On further exploration, he would probably throw a stick in front of the creature; if the creature runs and gets it, then he would know more about its locomotion traits. If the words from the English language don’t suffice, then he would coin new words, invent new symbols or carve out pictorial representations. Eventually, the use and invention of new language words, symbols, nomenclature is inevitable and along with sense perception and logical reasoning, plays a key role in communication as well as shaping up new knowledge in the areas of Science.In other areas of knowledge like Ethics, one primarily depends on intuition and emotion, rather than logical reasoning. Famous American Novelist Ernest Hemingway once said, “I only know that what is moral is what you feel good after and what is immoral is what you feel bad after” (2). In fact, according to Harvard professor Marc Hauser, humans are born with innate ‘moral machinery’ (3). In that sense, ethical knowledge falls in the second branch of knowledge called ‘Innate ideas’ which do not require any proof of experience because they are already present at the time of birth.Do we read a book to realize that killing another is bad? Don’t we already ‘know’ that stealing is an unpleasant habit? In fact, trying to communicate such knowledge might be counter to the intended enlightenment of the individual and lead to larger scale havoc in society.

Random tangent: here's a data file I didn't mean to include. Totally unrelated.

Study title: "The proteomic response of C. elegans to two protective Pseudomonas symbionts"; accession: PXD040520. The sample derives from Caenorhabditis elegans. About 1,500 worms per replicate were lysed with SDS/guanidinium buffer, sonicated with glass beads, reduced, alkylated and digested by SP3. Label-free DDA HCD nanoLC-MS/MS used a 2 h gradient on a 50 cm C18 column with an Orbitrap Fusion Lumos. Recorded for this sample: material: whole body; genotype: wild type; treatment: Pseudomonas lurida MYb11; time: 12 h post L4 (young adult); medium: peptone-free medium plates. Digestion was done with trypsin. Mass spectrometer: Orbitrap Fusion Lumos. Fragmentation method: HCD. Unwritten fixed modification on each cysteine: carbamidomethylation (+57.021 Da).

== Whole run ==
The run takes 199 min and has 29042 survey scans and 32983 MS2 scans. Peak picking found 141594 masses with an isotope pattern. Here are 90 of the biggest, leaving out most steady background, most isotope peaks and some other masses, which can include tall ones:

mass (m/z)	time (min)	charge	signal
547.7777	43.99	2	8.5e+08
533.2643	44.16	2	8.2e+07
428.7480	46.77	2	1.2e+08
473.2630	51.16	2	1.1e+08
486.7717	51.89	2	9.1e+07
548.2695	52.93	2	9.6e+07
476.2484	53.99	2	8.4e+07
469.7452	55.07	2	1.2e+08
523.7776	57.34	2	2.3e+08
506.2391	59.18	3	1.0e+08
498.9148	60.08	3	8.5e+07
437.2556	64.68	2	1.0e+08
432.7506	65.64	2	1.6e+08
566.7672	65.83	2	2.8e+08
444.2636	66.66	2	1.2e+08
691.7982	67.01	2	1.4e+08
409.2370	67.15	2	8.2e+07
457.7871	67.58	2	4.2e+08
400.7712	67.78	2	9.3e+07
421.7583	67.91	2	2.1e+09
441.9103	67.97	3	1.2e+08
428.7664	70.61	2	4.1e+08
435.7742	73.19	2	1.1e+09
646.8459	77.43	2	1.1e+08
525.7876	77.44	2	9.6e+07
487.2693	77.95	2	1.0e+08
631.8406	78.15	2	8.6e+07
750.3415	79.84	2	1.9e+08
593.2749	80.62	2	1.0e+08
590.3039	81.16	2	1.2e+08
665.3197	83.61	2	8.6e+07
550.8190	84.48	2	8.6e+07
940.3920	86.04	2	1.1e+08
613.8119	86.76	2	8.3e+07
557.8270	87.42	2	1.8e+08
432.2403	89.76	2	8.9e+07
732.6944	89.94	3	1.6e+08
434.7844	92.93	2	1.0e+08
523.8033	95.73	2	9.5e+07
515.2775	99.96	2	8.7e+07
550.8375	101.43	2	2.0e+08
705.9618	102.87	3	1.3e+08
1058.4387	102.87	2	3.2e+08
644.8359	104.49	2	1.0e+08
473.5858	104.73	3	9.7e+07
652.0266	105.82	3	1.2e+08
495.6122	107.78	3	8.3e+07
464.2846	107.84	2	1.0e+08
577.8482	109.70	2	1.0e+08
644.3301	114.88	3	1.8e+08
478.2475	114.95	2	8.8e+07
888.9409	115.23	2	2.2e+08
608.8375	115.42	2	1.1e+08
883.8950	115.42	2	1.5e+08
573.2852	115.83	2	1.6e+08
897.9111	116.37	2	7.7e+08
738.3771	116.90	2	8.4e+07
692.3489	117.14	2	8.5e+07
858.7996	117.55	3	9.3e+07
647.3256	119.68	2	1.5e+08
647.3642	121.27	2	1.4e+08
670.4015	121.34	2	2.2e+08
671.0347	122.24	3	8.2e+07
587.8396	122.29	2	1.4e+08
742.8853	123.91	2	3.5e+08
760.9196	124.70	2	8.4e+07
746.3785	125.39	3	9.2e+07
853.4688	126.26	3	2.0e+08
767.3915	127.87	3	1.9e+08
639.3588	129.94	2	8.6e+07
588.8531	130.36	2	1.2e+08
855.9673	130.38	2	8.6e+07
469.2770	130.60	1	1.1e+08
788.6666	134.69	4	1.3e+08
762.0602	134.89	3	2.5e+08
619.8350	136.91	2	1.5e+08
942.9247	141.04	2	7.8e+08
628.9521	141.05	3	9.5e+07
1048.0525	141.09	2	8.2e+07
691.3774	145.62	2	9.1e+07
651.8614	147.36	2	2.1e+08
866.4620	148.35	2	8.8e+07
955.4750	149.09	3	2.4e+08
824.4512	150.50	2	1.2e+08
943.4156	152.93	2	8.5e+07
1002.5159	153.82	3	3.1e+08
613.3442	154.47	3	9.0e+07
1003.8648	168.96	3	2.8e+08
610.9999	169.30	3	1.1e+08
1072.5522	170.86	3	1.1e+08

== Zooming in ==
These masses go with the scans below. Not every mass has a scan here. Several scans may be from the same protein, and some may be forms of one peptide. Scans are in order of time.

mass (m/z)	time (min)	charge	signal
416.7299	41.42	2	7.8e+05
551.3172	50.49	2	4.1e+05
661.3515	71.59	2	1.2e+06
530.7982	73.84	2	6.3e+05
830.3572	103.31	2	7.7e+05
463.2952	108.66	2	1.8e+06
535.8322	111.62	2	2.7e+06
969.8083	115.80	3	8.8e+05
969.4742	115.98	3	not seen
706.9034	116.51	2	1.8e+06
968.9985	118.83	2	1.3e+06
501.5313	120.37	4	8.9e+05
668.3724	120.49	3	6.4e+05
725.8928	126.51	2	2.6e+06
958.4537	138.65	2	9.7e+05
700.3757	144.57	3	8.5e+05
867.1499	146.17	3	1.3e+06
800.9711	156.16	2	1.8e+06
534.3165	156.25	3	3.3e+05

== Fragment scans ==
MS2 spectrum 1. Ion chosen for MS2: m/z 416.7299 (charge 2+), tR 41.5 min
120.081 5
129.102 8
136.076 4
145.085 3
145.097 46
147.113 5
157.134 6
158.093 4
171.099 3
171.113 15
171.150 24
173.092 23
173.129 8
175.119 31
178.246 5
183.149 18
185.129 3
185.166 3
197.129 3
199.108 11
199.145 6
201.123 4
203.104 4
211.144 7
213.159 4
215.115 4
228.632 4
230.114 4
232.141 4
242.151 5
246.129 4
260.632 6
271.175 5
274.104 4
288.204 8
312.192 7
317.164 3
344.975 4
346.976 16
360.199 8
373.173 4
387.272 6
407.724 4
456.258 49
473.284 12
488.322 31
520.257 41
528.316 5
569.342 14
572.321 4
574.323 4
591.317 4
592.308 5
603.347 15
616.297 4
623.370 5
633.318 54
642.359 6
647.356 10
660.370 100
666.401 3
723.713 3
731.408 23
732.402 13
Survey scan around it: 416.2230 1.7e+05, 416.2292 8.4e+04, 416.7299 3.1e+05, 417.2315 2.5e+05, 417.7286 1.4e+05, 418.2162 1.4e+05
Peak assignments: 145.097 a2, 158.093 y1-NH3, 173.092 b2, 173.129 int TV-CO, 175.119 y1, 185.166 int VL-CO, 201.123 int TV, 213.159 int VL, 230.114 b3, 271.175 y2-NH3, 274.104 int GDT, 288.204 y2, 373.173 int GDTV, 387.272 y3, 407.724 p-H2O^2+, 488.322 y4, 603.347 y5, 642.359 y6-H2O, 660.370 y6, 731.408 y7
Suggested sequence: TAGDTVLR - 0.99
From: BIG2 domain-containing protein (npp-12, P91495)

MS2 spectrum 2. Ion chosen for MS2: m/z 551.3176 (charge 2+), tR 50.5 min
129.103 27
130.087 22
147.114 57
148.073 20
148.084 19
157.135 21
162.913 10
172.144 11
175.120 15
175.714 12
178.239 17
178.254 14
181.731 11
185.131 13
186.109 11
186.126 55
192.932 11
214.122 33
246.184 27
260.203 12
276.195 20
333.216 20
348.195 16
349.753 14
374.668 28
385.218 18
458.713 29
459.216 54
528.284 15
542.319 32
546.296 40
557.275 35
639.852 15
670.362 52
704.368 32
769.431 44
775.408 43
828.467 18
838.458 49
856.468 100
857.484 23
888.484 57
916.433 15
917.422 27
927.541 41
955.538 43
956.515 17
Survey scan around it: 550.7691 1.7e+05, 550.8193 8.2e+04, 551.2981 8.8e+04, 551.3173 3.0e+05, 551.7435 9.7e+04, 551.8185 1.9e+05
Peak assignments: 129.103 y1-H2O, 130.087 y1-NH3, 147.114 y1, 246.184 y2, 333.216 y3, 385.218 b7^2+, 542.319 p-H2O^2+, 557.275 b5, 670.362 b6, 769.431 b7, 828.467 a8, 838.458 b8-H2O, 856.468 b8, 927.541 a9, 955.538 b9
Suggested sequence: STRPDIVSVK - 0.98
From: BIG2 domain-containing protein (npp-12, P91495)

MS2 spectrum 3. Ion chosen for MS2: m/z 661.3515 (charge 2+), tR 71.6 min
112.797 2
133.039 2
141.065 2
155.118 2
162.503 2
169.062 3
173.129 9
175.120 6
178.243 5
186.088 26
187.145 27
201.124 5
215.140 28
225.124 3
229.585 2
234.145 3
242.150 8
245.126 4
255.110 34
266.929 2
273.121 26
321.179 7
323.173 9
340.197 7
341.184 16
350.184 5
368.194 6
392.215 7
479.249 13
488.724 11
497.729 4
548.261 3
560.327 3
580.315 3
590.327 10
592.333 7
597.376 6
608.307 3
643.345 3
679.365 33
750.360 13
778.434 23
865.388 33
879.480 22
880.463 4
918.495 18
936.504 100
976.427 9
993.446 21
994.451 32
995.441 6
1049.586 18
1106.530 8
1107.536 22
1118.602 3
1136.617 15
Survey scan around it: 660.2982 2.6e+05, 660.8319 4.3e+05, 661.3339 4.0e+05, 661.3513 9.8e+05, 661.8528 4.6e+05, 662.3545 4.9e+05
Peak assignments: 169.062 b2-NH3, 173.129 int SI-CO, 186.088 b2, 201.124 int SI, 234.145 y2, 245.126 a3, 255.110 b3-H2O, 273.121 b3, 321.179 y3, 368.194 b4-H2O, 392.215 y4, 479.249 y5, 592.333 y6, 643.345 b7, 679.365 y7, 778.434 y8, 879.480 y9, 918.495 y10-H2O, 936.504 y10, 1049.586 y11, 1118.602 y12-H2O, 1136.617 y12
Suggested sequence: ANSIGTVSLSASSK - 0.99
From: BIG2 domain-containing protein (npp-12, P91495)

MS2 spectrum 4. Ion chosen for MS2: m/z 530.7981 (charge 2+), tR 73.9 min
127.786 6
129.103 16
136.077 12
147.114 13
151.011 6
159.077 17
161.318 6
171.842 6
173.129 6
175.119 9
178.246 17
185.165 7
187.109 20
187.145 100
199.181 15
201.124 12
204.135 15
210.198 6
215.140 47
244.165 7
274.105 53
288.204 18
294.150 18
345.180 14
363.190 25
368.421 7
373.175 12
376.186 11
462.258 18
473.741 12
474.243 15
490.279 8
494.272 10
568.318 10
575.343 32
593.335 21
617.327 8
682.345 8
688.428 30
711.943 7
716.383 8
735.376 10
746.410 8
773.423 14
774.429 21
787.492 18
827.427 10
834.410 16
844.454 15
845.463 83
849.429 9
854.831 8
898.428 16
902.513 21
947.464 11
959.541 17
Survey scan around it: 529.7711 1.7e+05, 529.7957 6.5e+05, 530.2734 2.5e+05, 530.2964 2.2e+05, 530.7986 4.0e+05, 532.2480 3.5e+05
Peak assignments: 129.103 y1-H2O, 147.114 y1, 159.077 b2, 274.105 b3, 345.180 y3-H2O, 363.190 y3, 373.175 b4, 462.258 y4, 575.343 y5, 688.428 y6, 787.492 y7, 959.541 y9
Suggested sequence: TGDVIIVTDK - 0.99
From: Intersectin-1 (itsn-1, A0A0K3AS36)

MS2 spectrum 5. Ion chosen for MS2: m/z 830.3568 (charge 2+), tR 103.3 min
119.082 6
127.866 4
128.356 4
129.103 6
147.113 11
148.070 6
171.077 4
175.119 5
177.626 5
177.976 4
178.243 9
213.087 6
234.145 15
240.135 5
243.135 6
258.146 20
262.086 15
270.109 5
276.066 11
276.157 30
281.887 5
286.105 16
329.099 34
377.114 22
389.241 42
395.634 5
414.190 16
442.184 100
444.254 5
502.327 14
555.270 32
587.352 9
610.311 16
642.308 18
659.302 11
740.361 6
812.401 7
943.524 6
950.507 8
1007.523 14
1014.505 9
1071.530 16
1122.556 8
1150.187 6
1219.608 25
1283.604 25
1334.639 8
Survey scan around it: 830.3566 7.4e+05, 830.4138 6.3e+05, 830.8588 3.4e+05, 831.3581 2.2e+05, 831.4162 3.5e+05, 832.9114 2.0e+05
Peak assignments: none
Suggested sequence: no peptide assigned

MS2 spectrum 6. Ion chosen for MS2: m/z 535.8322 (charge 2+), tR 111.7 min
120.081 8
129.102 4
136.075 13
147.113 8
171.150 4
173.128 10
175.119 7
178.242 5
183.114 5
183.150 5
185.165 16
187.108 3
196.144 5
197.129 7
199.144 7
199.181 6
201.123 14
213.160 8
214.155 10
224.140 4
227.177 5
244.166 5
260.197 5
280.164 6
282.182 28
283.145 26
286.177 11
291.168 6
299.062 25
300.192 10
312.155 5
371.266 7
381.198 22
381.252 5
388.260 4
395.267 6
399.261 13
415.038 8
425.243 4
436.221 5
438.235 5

E. g. – In Islamic countries, curtailment of individual freedom by the religious police has bred a hypocritical peace that breaks down quite often. Riots, strikes, arrests, public sentences are common place and instead of the intended purpose of peace being achieved, the opposite is truer (4).All his life, Lao Tzu would say, “Those who speak, do not know; those who know, do not speak” and “The truth that can be said is not the eternal truth” (5).
Can language then, which is a product of thought, be used to convey ‘truth’ which seems to be is beyond the mind? The area of knowledge where language plays its biggest role is History. “Tell a man there are 300 billion stars in the universe and he’ll believe you. Tell him a bench has wet paint on it and he’ll have to touch it to be sure” (6).
Since most historical facts are beyond our actual experience, one will generally have a tendency to believe anything that is put on the table. Judging from archeological data on the extensive fortification of early settlements and the widespread existence of weaponry, it has been shown that warfare was prevalent by the time of the Neolithic period, which is the last part of the Stone Age. But, can we be sure that these weapons definitely came from that period? Can’t the Archaeological data itself be flawed?On the other hand though, there have been multiple cases where discovery of confidential documents have re-shaped history and clarified unexplained mysteries. Without old historical documents, cultural artifacts, literature books, there would be no ‘History’, hence the communication of written and spoken language plays a major part in shaping up our current knowledge of History. Having said that, one should be wary of the veracity of such knowledge and should use logical reasoning to construct a more accurate account.